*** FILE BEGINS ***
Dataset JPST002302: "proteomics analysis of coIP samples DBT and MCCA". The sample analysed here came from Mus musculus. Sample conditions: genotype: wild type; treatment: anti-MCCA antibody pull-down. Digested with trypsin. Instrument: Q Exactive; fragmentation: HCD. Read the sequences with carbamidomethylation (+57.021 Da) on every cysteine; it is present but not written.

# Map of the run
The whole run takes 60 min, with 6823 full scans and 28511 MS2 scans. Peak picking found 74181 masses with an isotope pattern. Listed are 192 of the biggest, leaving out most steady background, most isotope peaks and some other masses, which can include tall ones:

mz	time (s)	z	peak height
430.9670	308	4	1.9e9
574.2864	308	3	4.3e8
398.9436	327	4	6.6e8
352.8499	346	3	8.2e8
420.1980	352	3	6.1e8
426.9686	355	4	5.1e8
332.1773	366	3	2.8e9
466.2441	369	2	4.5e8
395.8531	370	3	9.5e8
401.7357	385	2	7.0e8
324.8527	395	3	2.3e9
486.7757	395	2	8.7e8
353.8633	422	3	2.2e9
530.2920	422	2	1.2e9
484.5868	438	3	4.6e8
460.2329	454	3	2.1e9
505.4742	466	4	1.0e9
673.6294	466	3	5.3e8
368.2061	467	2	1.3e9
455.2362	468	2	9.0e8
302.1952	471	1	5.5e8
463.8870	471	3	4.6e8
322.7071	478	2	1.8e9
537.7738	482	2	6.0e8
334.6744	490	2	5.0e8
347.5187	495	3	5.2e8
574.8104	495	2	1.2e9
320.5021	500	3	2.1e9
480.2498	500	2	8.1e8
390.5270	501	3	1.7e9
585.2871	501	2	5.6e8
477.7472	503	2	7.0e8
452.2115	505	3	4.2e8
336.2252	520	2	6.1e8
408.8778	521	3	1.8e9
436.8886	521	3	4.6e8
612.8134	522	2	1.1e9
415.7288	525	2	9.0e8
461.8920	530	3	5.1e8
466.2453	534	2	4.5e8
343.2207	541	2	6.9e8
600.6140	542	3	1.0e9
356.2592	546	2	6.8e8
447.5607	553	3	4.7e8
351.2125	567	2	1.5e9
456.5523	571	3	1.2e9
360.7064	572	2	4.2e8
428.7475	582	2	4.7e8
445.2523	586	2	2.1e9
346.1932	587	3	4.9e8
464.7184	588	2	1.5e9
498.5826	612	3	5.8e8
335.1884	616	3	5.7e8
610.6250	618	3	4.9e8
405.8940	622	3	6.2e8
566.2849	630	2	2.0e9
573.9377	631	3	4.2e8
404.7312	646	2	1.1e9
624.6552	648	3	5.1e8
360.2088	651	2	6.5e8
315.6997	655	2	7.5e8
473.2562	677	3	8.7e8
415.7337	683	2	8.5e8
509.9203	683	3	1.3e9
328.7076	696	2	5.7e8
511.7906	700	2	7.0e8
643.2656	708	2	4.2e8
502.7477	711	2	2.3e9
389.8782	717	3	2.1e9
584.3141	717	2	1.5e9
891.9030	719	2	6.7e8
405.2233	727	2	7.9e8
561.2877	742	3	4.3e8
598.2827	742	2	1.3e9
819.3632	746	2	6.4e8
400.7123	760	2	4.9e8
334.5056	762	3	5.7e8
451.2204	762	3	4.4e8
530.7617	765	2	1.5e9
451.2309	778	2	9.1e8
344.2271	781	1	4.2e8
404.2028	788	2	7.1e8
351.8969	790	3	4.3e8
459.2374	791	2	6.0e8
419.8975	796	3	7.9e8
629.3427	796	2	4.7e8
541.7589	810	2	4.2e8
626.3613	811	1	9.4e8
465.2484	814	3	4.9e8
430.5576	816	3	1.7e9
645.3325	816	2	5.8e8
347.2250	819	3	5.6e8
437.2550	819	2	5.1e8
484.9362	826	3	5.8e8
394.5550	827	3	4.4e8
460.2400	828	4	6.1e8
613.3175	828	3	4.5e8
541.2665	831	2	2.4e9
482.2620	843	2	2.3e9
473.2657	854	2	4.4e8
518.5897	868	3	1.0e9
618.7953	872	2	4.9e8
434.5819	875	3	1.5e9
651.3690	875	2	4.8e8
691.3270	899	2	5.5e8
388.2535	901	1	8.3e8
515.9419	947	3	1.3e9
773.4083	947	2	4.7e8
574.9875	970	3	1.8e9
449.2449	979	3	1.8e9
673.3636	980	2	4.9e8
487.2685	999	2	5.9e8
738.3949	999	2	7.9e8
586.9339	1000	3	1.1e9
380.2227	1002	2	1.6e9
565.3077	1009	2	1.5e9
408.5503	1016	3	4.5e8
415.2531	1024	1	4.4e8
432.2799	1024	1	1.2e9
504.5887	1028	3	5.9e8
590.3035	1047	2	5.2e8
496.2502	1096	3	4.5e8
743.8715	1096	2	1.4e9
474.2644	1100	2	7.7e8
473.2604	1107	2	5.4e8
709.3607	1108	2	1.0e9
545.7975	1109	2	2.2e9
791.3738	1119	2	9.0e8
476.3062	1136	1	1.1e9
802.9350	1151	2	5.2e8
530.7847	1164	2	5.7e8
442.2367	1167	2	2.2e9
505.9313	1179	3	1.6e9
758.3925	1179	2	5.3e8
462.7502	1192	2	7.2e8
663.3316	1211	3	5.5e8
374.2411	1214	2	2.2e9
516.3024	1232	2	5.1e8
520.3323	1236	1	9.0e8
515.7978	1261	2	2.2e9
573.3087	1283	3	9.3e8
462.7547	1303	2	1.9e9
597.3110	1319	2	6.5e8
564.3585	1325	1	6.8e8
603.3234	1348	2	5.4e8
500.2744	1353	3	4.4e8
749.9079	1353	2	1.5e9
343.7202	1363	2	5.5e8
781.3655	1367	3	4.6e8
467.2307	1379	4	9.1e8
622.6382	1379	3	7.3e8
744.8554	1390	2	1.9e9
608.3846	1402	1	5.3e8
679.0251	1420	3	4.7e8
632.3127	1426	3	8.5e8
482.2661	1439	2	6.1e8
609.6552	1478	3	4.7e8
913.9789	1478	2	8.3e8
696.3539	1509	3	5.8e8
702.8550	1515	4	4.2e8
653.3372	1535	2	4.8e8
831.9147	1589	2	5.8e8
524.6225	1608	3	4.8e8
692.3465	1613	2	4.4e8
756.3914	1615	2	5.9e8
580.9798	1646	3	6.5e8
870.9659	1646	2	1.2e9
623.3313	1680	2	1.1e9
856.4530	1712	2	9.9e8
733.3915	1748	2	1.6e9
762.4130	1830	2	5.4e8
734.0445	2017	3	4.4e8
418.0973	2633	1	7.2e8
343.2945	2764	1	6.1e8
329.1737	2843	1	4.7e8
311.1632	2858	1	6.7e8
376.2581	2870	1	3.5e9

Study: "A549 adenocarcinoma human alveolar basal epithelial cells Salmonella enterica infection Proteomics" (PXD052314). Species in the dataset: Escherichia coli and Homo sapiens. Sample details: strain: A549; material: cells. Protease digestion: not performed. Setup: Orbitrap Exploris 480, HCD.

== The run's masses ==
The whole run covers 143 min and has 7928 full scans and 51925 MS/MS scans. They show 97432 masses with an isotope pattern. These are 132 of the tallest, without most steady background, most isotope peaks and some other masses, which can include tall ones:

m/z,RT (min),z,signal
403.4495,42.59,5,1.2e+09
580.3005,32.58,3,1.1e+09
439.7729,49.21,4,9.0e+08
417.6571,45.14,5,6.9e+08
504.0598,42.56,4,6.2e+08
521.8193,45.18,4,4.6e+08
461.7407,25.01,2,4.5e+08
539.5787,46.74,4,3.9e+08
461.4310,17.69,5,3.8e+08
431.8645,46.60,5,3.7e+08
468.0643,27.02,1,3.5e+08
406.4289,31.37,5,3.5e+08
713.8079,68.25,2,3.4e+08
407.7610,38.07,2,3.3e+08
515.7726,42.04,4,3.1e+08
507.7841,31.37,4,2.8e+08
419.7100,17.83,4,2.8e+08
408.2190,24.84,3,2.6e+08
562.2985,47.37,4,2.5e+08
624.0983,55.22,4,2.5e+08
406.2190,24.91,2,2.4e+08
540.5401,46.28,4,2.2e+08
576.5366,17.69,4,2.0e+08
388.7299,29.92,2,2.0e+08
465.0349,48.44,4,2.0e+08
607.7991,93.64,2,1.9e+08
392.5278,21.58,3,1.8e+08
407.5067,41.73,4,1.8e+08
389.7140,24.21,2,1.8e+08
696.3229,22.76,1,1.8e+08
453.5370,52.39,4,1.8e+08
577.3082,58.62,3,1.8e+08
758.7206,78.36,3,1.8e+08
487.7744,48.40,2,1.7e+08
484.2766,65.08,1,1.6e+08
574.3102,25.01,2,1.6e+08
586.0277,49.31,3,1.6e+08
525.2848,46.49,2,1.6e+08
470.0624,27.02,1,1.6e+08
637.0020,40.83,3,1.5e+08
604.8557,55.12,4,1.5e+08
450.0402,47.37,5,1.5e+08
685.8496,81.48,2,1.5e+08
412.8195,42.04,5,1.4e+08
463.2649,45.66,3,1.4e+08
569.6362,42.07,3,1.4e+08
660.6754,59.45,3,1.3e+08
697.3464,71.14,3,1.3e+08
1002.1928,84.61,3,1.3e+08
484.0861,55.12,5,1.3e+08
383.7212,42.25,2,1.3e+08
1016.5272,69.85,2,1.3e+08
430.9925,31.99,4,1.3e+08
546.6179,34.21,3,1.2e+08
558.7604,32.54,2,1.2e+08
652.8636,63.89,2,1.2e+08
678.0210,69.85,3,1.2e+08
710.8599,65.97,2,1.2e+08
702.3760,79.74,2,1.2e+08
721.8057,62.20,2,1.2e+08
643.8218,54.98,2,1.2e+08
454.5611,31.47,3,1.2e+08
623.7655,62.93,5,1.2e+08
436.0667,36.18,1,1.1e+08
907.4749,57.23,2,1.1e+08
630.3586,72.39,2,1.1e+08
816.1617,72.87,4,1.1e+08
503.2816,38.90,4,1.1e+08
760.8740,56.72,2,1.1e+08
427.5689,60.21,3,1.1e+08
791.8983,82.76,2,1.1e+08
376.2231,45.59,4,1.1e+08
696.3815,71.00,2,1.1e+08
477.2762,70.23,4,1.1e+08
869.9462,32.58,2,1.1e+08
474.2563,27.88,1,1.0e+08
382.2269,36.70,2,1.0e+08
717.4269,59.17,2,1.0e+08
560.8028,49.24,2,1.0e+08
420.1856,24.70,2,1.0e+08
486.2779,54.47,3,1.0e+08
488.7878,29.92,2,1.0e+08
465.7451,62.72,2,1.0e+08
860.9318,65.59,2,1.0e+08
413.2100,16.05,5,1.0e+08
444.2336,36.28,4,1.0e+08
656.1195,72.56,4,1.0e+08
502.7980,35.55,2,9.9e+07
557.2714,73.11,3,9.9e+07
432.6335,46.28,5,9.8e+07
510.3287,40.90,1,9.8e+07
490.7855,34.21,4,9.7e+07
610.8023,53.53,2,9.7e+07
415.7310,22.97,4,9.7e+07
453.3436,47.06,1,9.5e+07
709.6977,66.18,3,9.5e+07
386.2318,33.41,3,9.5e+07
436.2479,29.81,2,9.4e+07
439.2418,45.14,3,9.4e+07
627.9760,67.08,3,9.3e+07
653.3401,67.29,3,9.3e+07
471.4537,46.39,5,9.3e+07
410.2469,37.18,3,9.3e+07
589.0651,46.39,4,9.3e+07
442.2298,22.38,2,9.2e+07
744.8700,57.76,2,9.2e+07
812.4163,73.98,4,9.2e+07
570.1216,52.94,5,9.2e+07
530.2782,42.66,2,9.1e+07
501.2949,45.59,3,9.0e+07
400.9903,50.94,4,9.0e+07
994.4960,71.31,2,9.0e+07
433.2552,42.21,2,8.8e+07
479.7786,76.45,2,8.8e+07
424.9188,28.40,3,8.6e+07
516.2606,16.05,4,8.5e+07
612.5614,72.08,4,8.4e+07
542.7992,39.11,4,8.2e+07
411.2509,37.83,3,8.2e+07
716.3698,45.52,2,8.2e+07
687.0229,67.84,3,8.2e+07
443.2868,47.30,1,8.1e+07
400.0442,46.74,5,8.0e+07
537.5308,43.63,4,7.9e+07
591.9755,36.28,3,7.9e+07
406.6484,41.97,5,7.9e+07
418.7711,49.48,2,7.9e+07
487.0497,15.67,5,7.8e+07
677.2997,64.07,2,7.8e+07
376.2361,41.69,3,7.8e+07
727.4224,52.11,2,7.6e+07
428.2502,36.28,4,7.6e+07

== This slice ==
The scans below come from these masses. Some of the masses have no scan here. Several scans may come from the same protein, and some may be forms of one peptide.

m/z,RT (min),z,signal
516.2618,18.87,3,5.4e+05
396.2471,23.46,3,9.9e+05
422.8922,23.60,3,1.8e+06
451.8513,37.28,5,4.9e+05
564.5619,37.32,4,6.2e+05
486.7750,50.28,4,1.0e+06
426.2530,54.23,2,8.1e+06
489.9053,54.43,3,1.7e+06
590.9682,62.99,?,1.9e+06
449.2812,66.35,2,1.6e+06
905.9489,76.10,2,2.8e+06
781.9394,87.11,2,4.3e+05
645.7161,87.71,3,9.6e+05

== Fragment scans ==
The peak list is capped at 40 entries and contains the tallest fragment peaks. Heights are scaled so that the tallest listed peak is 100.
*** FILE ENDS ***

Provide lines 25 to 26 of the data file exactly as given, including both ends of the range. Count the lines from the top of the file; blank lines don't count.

302.1952	471	1	5.5e8
463.8870	471	3	4.6e8